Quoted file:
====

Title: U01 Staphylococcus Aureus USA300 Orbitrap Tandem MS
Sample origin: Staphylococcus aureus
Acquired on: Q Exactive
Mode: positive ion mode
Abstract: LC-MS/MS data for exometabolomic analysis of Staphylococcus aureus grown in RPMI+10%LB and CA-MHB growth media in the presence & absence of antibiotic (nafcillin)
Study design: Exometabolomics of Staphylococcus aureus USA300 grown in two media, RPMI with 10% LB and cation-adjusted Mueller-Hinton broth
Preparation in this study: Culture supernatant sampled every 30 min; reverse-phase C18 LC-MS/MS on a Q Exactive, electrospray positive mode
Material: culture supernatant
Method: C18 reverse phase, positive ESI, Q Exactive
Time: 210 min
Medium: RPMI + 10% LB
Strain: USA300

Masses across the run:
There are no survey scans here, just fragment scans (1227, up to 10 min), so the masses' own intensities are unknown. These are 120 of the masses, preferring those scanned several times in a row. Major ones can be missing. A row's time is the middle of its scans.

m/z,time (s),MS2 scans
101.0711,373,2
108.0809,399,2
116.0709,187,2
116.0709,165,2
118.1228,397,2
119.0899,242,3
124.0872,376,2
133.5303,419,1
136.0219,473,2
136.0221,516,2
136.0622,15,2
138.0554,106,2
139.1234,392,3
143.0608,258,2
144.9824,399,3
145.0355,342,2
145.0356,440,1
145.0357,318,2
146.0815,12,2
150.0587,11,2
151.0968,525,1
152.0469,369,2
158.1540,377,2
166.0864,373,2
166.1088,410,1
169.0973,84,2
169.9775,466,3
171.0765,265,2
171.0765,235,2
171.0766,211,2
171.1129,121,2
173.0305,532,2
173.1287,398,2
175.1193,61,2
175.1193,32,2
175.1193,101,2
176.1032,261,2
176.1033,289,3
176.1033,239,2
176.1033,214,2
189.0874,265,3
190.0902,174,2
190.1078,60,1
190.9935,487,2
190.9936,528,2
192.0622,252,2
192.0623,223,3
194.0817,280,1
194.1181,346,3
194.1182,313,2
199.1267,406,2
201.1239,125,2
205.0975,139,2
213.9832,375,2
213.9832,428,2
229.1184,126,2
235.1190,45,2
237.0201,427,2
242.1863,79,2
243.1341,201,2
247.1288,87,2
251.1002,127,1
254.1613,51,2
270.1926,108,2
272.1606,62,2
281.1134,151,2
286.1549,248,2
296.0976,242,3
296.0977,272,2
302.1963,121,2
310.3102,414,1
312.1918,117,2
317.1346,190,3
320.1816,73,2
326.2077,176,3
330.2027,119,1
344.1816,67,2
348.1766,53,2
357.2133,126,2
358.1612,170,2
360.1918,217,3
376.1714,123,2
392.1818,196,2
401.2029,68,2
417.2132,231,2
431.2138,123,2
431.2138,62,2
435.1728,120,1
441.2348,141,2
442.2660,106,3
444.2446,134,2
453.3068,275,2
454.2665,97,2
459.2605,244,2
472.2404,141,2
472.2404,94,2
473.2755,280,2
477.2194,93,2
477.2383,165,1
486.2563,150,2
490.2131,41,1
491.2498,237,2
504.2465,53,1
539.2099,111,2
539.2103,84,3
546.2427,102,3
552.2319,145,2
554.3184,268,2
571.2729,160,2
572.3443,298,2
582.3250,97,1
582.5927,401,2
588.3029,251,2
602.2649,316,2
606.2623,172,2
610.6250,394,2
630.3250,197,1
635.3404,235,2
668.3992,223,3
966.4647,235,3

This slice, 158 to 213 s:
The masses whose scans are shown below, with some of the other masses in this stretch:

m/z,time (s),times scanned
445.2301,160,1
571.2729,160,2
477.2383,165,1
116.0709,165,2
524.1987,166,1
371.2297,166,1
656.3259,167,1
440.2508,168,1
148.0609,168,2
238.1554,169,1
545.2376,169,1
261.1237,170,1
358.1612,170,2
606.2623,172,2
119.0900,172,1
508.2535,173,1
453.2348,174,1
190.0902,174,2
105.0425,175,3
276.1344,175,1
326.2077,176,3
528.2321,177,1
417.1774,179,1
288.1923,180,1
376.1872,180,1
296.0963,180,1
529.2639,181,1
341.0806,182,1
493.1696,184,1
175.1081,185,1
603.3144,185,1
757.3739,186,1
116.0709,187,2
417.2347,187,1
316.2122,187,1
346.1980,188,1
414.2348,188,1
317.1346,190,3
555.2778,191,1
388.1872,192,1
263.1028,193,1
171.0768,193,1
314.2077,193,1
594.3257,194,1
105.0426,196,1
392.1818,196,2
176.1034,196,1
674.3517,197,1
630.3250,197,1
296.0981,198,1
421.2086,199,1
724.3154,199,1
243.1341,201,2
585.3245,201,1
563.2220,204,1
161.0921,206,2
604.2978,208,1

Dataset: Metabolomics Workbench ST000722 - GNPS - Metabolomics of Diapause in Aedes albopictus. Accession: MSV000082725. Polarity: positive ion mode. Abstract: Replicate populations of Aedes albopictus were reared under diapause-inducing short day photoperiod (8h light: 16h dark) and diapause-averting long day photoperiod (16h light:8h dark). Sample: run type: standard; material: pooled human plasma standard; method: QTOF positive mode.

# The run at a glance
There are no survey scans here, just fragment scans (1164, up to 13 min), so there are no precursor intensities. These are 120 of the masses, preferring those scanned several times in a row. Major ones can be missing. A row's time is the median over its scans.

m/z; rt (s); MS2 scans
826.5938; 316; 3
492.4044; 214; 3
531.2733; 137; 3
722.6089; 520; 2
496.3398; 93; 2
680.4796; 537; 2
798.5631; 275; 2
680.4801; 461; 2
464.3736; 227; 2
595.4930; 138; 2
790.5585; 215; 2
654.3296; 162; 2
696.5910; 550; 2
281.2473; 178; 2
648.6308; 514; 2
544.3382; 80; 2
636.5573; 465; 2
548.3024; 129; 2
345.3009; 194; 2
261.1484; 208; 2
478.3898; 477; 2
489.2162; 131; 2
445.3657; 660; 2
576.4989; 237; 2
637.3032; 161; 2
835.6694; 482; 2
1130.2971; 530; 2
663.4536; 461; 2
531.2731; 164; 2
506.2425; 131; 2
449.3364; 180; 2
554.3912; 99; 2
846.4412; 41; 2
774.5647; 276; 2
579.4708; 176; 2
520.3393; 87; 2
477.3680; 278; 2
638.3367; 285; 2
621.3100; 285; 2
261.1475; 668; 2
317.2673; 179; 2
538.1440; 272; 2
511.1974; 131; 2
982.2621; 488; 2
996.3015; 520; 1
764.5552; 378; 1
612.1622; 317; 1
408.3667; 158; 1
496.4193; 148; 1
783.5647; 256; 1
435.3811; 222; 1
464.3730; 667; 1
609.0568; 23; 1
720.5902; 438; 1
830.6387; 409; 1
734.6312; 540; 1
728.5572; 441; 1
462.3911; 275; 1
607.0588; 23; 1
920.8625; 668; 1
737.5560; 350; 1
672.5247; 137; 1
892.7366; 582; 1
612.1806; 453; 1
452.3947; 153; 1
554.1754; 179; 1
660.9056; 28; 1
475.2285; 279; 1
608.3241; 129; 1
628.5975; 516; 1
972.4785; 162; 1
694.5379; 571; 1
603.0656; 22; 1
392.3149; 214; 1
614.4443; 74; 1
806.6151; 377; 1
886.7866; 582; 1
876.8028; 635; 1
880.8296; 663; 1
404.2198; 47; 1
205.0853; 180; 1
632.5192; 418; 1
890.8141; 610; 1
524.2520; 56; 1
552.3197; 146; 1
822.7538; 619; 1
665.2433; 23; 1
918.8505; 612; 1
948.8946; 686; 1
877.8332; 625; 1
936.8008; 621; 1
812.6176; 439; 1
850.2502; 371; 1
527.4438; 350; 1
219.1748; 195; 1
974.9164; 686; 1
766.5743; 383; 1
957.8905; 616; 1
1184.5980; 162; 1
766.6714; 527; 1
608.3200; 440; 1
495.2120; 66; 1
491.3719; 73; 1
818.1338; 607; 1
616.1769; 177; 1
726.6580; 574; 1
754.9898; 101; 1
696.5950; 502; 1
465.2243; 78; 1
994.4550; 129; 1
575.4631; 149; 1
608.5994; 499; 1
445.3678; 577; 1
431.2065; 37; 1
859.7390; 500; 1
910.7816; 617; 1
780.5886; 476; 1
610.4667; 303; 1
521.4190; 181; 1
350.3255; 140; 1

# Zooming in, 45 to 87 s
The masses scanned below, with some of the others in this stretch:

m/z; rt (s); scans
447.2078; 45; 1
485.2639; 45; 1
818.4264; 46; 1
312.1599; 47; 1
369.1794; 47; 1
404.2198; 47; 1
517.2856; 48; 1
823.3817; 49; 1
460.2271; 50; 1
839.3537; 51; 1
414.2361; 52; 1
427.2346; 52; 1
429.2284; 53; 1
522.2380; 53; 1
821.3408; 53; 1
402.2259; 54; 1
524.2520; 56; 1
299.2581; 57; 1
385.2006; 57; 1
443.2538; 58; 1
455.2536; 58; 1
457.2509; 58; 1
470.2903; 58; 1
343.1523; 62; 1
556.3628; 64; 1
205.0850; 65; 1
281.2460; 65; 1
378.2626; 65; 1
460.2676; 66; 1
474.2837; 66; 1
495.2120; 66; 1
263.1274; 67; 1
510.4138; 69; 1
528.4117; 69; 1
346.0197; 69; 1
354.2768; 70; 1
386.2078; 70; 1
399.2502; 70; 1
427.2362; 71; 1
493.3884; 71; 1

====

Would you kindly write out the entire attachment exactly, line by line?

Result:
Title: U01 Staphylococcus Aureus USA300 Orbitrap Tandem MS
Sample origin: Staphylococcus aureus
Acquired on: Q Exactive
Mode: positive ion mode
Abstract: LC-MS/MS data for exometabolomic analysis of Staphylococcus aureus grown in RPMI+10%LB and CA-MHB growth media in the presence & absence of antibiotic (nafcillin)
Study design: Exometabolomics of Staphylococcus aureus USA300 grown in two media, RPMI with 10% LB and cation-adjusted Mueller-Hinton broth
Preparation in this study: Culture supernatant sampled every 30 min; reverse-phase C18 LC-MS/MS on a Q Exactive, electrospray positive mode
Material: culture supernatant
Method: C18 reverse phase, positive ESI, Q Exactive
Time: 210 min
Medium: RPMI + 10% LB
Strain: USA300

Masses across the run:
There are no survey scans here, just fragment scans (1227, up to 10 min), so the masses' own intensities are unknown. These are 120 of the masses, preferring those scanned several times in a row. Major ones can be missing. A row's time is the middle of its scans.

m/z,time (s),MS2 scans
101.0711,373,2
108.0809,399,2
116.0709,187,2
116.0709,165,2
118.1228,397,2
119.0899,242,3
124.0872,376,2
133.5303,419,1
136.0219,473,2
136.0221,516,2
136.0622,15,2
138.0554,106,2
139.1234,392,3
143.0608,258,2
144.9824,399,3
145.0355,342,2
145.0356,440,1
145.0357,318,2
146.0815,12,2
150.0587,11,2
151.0968,525,1
152.0469,369,2
158.1540,377,2
166.0864,373,2
166.1088,410,1
169.0973,84,2
169.9775,466,3
171.0765,265,2
171.0765,235,2
171.0766,211,2
171.1129,121,2
173.0305,532,2
173.1287,398,2
175.1193,61,2
175.1193,32,2
175.1193,101,2
176.1032,261,2
176.1033,289,3
176.1033,239,2
176.1033,214,2
189.0874,265,3
190.0902,174,2
190.1078,60,1
190.9935,487,2
190.9936,528,2
192.0622,252,2
192.0623,223,3
194.0817,280,1
194.1181,346,3
194.1182,313,2
199.1267,406,2
201.1239,125,2
205.0975,139,2
213.9832,375,2
213.9832,428,2
229.1184,126,2
235.1190,45,2
237.0201,427,2
242.1863,79,2
243.1341,201,2
247.1288,87,2
251.1002,127,1
254.1613,51,2
270.1926,108,2
272.1606,62,2
281.1134,151,2
286.1549,248,2
296.0976,242,3
296.0977,272,2
302.1963,121,2
310.3102,414,1
312.1918,117,2
317.1346,190,3
320.1816,73,2
326.2077,176,3
330.2027,119,1
344.1816,67,2
348.1766,53,2
357.2133,126,2
358.1612,170,2
360.1918,217,3
376.1714,123,2
392.1818,196,2
401.2029,68,2
417.2132,231,2
431.2138,123,2
431.2138,62,2
435.1728,120,1
441.2348,141,2
442.2660,106,3
444.2446,134,2
453.3068,275,2
454.2665,97,2
459.2605,244,2
472.2404,141,2
472.2404,94,2
473.2755,280,2
477.2194,93,2
477.2383,165,1
486.2563,150,2
490.2131,41,1
491.2498,237,2
504.2465,53,1
539.2099,111,2
539.2103,84,3
546.2427,102,3
552.2319,145,2
554.3184,268,2
571.2729,160,2
572.3443,298,2
582.3250,97,1
582.5927,401,2
588.3029,251,2
602.2649,316,2
606.2623,172,2
610.6250,394,2
630.3250,197,1
635.3404,235,2
668.3992,223,3
966.4647,235,3

This slice, 158 to 213 s:
The masses whose scans are shown below, with some of the other masses in this stretch:

m/z,time (s),times scanned
445.2301,160,1
571.2729,160,2
477.2383,165,1
116.0709,165,2
524.1987,166,1
371.2297,166,1
656.3259,167,1
440.2508,168,1
148.0609,168,2
238.1554,169,1
545.2376,169,1
261.1237,170,1
358.1612,170,2
606.2623,172,2
119.0900,172,1
508.2535,173,1
453.2348,174,1
190.0902,174,2
105.0425,175,3
276.1344,175,1
326.2077,176,3
528.2321,177,1
417.1774,179,1
288.1923,180,1
376.1872,180,1
296.0963,180,1
529.2639,181,1
341.0806,182,1
493.1696,184,1
175.1081,185,1
603.3144,185,1
757.3739,186,1
116.0709,187,2
417.2347,187,1
316.2122,187,1
346.1980,188,1
414.2348,188,1
317.1346,190,3
555.2778,191,1
388.1872,192,1
263.1028,193,1
171.0768,193,1
314.2077,193,1
594.3257,194,1
105.0426,196,1
392.1818,196,2
176.1034,196,1
674.3517,197,1
630.3250,197,1
296.0981,198,1
421.2086,199,1
724.3154,199,1
243.1341,201,2
585.3245,201,1
563.2220,204,1
161.0921,206,2
604.2978,208,1

Dataset: Metabolomics Workbench ST000722 - GNPS - Metabolomics of Diapause in Aedes albopictus. Accession: MSV000082725. Polarity: positive ion mode. Abstract: Replicate populations of Aedes albopictus were reared under diapause-inducing short day photoperiod (8h light: 16h dark) and diapause-averting long day photoperiod (16h light:8h dark). Sample: run type: standard; material: pooled human plasma standard; method: QTOF positive mode.

# The run at a glance
There are no survey scans here, just fragment scans (1164, up to 13 min), so there are no precursor intensities. These are 120 of the masses, preferring those scanned several times in a row. Major ones can be missing. A row's time is the median over its scans.

m/z; rt (s); MS2 scans
826.5938; 316; 3
492.4044; 214; 3
531.2733; 137; 3
722.6089; 520; 2
496.3398; 93; 2
680.4796; 537; 2
798.5631; 275; 2
680.4801; 461; 2
464.3736; 227; 2
595.4930; 138; 2
790.5585; 215; 2
654.3296; 162; 2
696.5910; 550; 2
281.2473; 178; 2
648.6308; 514; 2
544.3382; 80; 2
636.5573; 465; 2
548.3024; 129; 2
345.3009; 194; 2
261.1484; 208; 2
478.3898; 477; 2
489.2162; 131; 2
445.3657; 660; 2
576.4989; 237; 2
637.3032; 161; 2
835.6694; 482; 2
1130.2971; 530; 2
663.4536; 461; 2
531.2731; 164; 2
506.2425; 131; 2
449.3364; 180; 2
554.3912; 99; 2
846.4412; 41; 2
774.5647; 276; 2
579.4708; 176; 2
520.3393; 87; 2
477.3680; 278; 2
638.3367; 285; 2
621.3100; 285; 2
261.1475; 668; 2
317.2673; 179; 2
538.1440; 272; 2
511.1974; 131; 2
982.2621; 488; 2
996.3015; 520; 1
764.5552; 378; 1
612.1622; 317; 1
408.3667; 158; 1
496.4193; 148; 1
783.5647; 256; 1
435.3811; 222; 1
464.3730; 667; 1
609.0568; 23; 1
720.5902; 438; 1
830.6387; 409; 1
734.6312; 540; 1
728.5572; 441; 1
462.3911; 275; 1
607.0588; 23; 1
920.8625; 668; 1
737.5560; 350; 1
672.5247; 137; 1
892.7366; 582; 1
612.1806; 453; 1
452.3947; 153; 1
554.1754; 179; 1
660.9056; 28; 1
475.2285; 279; 1
608.3241; 129; 1
628.5975; 516; 1
972.4785; 162; 1
694.5379; 571; 1
603.0656; 22; 1
392.3149; 214; 1
614.4443; 74; 1
806.6151; 377; 1
886.7866; 582; 1
876.8028; 635; 1
880.8296; 663; 1
404.2198; 47; 1
205.0853; 180; 1
632.5192; 418; 1
890.8141; 610; 1
524.2520; 56; 1
552.3197; 146; 1
822.7538; 619; 1
665.2433; 23; 1
918.8505; 612; 1
948.8946; 686; 1
877.8332; 625; 1
936.8008; 621; 1
812.6176; 439; 1
850.2502; 371; 1
527.4438; 350; 1
219.1748; 195; 1
974.9164; 686; 1
766.5743; 383; 1
957.8905; 616; 1
1184.5980; 162; 1
766.6714; 527; 1
608.3200; 440; 1
495.2120; 66; 1
491.3719; 73; 1
818.1338; 607; 1
616.1769; 177; 1
726.6580; 574; 1
754.9898; 101; 1
696.5950; 502; 1
465.2243; 78; 1
994.4550; 129; 1
575.4631; 149; 1
608.5994; 499; 1
445.3678; 577; 1
431.2065; 37; 1
859.7390; 500; 1
910.7816; 617; 1
780.5886; 476; 1
610.4667; 303; 1
521.4190; 181; 1
350.3255; 140; 1

# Zooming in, 45 to 87 s
The masses scanned below, with some of the others in this stretch:

m/z; rt (s); scans
447.2078; 45; 1
485.2639; 45; 1
818.4264; 46; 1
312.1599; 47; 1
369.1794; 47; 1
404.2198; 47; 1
517.2856; 48; 1
823.3817; 49; 1
460.2271; 50; 1
839.3537; 51; 1
414.2361; 52; 1
427.2346; 52; 1
429.2284; 53; 1
522.2380; 53; 1
821.3408; 53; 1
402.2259; 54; 1
524.2520; 56; 1
299.2581; 57; 1
385.2006; 57; 1
443.2538; 58; 1
455.2536; 58; 1
457.2509; 58; 1
470.2903; 58; 1
343.1523; 62; 1
556.3628; 64; 1
205.0850; 65; 1
281.2460; 65; 1
378.2626; 65; 1
460.2676; 66; 1
474.2837; 66; 1
495.2120; 66; 1
263.1274; 67; 1
510.4138; 69; 1
528.4117; 69; 1
346.0197; 69; 1
354.2768; 70; 1
386.2078; 70; 1
399.2502; 70; 1
427.2362; 71; 1
493.3884; 71; 1